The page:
History had been routinely expressed through dates commemorating pivotal battles. Then, as the Cold War’s peaceful resolution largely banished victors’ justice and ideological confrontations, social justice debates filled the void. In SA, the Mandela-effect was expected to infuse democratic decision-making with goodwill triggering broad prosperity. China’s concurrent mega economic successes, notwithstanding meagre political freedoms, provided history’s most profound counterargument to policymakers obsessing with equality to the point of stalling growth.
While China’s uniqueness, particularly its cohesiveness established over two millennia, can’t be imitated, its economic successes highlight universal lessons. Most are inversions of the central policy positions SA shares with various failed nations.
As physics is senior to engineering, development economics is senior to capital markets economics. In the early phase of China’s extraordinary growth, domestic capital markets expertise was conspicuously absent. Post-1994 SA has traveled the opposite path with opposite results. Imagine adroit tinkerers, devoid of physics training, indulging youthful fantasies to build a new-styled rocket - then looking on bewildered as it crashes.
Everyone has opinions about what is wrong with SA’s economy. These opinions mostly mix political biases with values. Conversely, identifying and implementing economic development solutions is a highly technical endeavour.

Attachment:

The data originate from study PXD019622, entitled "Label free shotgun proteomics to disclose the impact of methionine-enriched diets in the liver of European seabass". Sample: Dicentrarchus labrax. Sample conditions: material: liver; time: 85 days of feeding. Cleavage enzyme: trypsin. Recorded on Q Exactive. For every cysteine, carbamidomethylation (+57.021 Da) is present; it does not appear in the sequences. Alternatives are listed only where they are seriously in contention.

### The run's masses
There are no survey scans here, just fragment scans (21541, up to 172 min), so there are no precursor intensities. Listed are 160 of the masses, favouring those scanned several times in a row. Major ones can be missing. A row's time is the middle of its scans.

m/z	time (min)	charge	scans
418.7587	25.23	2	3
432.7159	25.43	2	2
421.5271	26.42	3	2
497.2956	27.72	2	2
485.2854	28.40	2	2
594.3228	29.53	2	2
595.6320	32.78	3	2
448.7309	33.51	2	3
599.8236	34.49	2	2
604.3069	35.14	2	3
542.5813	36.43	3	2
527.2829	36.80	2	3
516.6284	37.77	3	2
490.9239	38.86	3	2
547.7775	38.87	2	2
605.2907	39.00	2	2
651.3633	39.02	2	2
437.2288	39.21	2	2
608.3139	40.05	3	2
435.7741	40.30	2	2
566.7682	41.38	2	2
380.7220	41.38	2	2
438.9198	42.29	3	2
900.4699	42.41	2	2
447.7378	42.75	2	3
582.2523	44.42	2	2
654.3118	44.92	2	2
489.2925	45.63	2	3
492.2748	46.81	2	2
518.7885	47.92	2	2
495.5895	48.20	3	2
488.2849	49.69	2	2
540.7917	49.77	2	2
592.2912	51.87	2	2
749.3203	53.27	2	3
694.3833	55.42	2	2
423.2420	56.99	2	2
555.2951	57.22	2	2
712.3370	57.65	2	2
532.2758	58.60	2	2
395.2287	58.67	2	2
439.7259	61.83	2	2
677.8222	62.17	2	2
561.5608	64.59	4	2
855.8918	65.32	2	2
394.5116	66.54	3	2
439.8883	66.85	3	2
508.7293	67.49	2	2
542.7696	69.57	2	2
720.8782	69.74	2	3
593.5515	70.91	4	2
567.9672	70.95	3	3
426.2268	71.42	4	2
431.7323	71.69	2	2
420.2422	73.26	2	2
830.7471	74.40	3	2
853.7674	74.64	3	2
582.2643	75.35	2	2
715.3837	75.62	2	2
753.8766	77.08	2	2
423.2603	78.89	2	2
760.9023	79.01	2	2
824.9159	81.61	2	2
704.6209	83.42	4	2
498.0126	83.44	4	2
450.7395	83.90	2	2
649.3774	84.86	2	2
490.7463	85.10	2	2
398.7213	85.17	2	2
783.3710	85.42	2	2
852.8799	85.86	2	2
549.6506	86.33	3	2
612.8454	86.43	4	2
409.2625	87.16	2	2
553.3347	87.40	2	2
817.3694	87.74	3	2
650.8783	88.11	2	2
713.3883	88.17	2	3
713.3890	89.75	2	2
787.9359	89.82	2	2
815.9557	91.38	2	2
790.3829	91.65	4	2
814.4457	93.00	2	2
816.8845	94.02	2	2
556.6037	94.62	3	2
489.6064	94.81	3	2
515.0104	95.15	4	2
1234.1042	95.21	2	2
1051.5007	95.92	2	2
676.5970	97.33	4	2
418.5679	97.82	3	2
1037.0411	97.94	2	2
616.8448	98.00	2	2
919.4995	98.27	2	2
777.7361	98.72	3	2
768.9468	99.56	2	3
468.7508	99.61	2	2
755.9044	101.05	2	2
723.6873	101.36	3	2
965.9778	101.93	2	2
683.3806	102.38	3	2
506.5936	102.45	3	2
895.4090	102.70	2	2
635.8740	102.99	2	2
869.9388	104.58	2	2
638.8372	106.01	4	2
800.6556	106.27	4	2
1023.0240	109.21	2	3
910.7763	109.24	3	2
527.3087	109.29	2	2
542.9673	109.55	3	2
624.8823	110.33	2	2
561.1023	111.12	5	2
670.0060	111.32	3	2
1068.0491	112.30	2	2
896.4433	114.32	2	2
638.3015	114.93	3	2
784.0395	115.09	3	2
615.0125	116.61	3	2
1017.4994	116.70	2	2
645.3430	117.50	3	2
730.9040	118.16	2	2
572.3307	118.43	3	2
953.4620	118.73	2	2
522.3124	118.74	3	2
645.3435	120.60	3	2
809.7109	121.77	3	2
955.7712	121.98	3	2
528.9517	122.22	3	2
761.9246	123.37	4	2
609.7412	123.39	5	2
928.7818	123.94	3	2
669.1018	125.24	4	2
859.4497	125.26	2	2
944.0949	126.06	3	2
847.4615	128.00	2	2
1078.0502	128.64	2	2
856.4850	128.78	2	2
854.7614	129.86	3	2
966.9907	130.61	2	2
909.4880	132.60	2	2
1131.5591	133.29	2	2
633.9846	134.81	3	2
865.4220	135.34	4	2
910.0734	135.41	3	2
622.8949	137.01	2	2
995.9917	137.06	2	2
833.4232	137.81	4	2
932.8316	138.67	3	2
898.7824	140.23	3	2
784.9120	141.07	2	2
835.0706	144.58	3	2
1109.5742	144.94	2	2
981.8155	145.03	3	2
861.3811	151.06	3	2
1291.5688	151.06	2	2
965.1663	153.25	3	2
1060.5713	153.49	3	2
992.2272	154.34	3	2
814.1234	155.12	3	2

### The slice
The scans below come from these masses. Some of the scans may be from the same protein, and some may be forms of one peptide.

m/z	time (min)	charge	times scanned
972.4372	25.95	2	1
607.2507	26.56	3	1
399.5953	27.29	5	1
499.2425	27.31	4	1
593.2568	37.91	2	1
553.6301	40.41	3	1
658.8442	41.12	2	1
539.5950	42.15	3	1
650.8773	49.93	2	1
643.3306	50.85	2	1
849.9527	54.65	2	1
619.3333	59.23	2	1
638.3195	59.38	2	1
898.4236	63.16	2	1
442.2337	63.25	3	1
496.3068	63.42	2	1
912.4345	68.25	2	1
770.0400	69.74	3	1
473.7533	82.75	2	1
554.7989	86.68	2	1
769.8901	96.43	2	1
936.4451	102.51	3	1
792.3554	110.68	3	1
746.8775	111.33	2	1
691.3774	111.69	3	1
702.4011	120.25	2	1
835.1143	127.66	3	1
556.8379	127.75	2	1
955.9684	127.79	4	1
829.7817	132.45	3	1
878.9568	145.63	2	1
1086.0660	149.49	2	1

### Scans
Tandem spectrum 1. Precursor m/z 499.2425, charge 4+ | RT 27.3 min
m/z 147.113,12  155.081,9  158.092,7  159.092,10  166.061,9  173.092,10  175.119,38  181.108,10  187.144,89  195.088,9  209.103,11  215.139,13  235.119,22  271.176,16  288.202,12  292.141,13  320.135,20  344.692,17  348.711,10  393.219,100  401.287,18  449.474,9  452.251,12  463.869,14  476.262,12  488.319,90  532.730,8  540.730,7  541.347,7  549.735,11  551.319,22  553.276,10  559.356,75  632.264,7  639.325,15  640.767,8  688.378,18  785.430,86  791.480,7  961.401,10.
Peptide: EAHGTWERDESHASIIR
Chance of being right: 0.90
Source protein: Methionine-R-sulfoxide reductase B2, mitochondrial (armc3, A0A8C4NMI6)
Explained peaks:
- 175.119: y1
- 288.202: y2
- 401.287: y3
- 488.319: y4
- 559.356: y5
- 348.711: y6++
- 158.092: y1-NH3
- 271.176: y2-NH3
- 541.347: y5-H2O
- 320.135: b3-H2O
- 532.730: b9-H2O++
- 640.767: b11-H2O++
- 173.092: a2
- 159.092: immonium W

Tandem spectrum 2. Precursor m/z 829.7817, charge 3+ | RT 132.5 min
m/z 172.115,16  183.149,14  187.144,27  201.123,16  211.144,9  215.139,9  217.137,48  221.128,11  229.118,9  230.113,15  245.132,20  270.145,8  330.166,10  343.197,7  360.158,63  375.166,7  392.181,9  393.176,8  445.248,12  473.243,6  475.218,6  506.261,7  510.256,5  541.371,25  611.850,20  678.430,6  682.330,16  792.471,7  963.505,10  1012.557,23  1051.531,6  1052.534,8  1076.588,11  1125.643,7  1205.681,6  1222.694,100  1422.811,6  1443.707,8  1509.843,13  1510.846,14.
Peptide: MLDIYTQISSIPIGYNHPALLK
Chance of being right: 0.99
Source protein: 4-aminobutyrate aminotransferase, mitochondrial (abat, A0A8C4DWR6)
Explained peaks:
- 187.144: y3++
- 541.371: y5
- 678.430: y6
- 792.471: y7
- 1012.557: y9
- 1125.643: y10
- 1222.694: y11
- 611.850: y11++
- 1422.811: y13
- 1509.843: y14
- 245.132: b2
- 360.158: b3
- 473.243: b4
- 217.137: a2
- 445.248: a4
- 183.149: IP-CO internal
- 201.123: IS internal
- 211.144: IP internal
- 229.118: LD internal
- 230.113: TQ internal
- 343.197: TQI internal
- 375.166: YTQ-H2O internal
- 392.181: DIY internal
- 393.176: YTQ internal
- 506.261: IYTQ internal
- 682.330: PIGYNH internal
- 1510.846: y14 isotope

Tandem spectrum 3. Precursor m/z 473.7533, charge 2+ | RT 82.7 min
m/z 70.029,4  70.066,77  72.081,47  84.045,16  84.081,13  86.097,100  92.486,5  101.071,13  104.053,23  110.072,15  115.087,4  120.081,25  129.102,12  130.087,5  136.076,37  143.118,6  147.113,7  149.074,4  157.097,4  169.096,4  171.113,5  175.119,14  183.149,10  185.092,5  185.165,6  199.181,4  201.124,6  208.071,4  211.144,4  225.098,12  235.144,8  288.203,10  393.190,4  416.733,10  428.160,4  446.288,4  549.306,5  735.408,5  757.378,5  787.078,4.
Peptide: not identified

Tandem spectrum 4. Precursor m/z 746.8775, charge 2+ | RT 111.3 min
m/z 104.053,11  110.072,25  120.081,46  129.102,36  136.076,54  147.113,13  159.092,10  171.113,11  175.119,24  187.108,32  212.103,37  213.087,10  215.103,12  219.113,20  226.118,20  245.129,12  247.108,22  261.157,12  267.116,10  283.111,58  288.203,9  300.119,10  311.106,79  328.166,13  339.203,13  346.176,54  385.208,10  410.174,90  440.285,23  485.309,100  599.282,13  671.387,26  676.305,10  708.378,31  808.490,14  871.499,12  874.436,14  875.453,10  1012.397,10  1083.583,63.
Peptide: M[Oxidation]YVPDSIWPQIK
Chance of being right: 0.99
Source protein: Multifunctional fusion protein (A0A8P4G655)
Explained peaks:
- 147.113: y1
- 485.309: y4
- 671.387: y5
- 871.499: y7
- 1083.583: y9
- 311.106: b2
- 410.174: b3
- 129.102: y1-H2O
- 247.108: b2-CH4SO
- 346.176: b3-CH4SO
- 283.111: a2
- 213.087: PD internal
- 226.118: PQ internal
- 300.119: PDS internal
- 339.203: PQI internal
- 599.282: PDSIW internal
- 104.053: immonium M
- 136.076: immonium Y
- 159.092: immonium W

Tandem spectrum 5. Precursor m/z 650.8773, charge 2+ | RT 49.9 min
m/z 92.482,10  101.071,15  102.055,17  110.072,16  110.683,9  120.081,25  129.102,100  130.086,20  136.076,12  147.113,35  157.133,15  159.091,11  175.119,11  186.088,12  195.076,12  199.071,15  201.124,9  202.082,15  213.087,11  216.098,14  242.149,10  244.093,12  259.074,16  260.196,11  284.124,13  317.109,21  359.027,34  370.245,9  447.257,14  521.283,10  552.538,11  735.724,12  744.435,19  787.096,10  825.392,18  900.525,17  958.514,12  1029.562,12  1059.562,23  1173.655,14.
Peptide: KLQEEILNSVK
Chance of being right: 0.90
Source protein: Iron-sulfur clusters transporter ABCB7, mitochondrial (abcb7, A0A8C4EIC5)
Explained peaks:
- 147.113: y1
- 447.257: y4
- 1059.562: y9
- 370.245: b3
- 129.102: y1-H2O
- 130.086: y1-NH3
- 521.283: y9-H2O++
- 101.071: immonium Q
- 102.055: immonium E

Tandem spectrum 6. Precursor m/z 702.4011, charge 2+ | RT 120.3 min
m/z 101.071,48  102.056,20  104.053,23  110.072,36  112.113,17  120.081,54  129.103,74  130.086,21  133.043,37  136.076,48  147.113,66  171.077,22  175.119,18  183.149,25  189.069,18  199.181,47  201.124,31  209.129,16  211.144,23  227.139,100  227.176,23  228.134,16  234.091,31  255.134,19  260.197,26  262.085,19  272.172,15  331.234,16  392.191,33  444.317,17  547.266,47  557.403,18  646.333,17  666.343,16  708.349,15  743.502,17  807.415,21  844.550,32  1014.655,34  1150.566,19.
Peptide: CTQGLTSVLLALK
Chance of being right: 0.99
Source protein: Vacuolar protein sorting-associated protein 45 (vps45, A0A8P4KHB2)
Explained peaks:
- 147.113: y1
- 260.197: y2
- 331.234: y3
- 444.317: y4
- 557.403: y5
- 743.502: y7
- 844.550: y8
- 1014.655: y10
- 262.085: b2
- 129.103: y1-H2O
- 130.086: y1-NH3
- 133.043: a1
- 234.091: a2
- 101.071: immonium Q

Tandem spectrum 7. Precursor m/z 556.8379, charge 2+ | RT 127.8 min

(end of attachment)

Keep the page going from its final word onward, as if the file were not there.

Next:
SA’s leaders hold many false beliefs. The country’s binding constraint is not insufficient investment. Rather, investor apathy is a symptom of SA having neither enough domestic purchasing power to fuel adequate growth nor sufficient competitiveness to spur exports. Impediments trace to policy choices. For instance, while it is politically tempting to portray big companies as unfair monopolies, it is unrealistic to expect less experienced teams with far fewer resources can prosper by increasing domestic market share amid an economy mired in long-term stagnation. Responses by SA's large companies have included many unsuccessful investments in foreign operations.
SA’s lack of commercially-aware economic development expertise has led to policies which mitigate against steady clashes among big business, big government, and big labour. This, however, has come at the unnecessary and unaffordable expense of undermining: job creation; growth in small and medium-sized businesses; and the economic dynamism required to fully integrate into the global economy.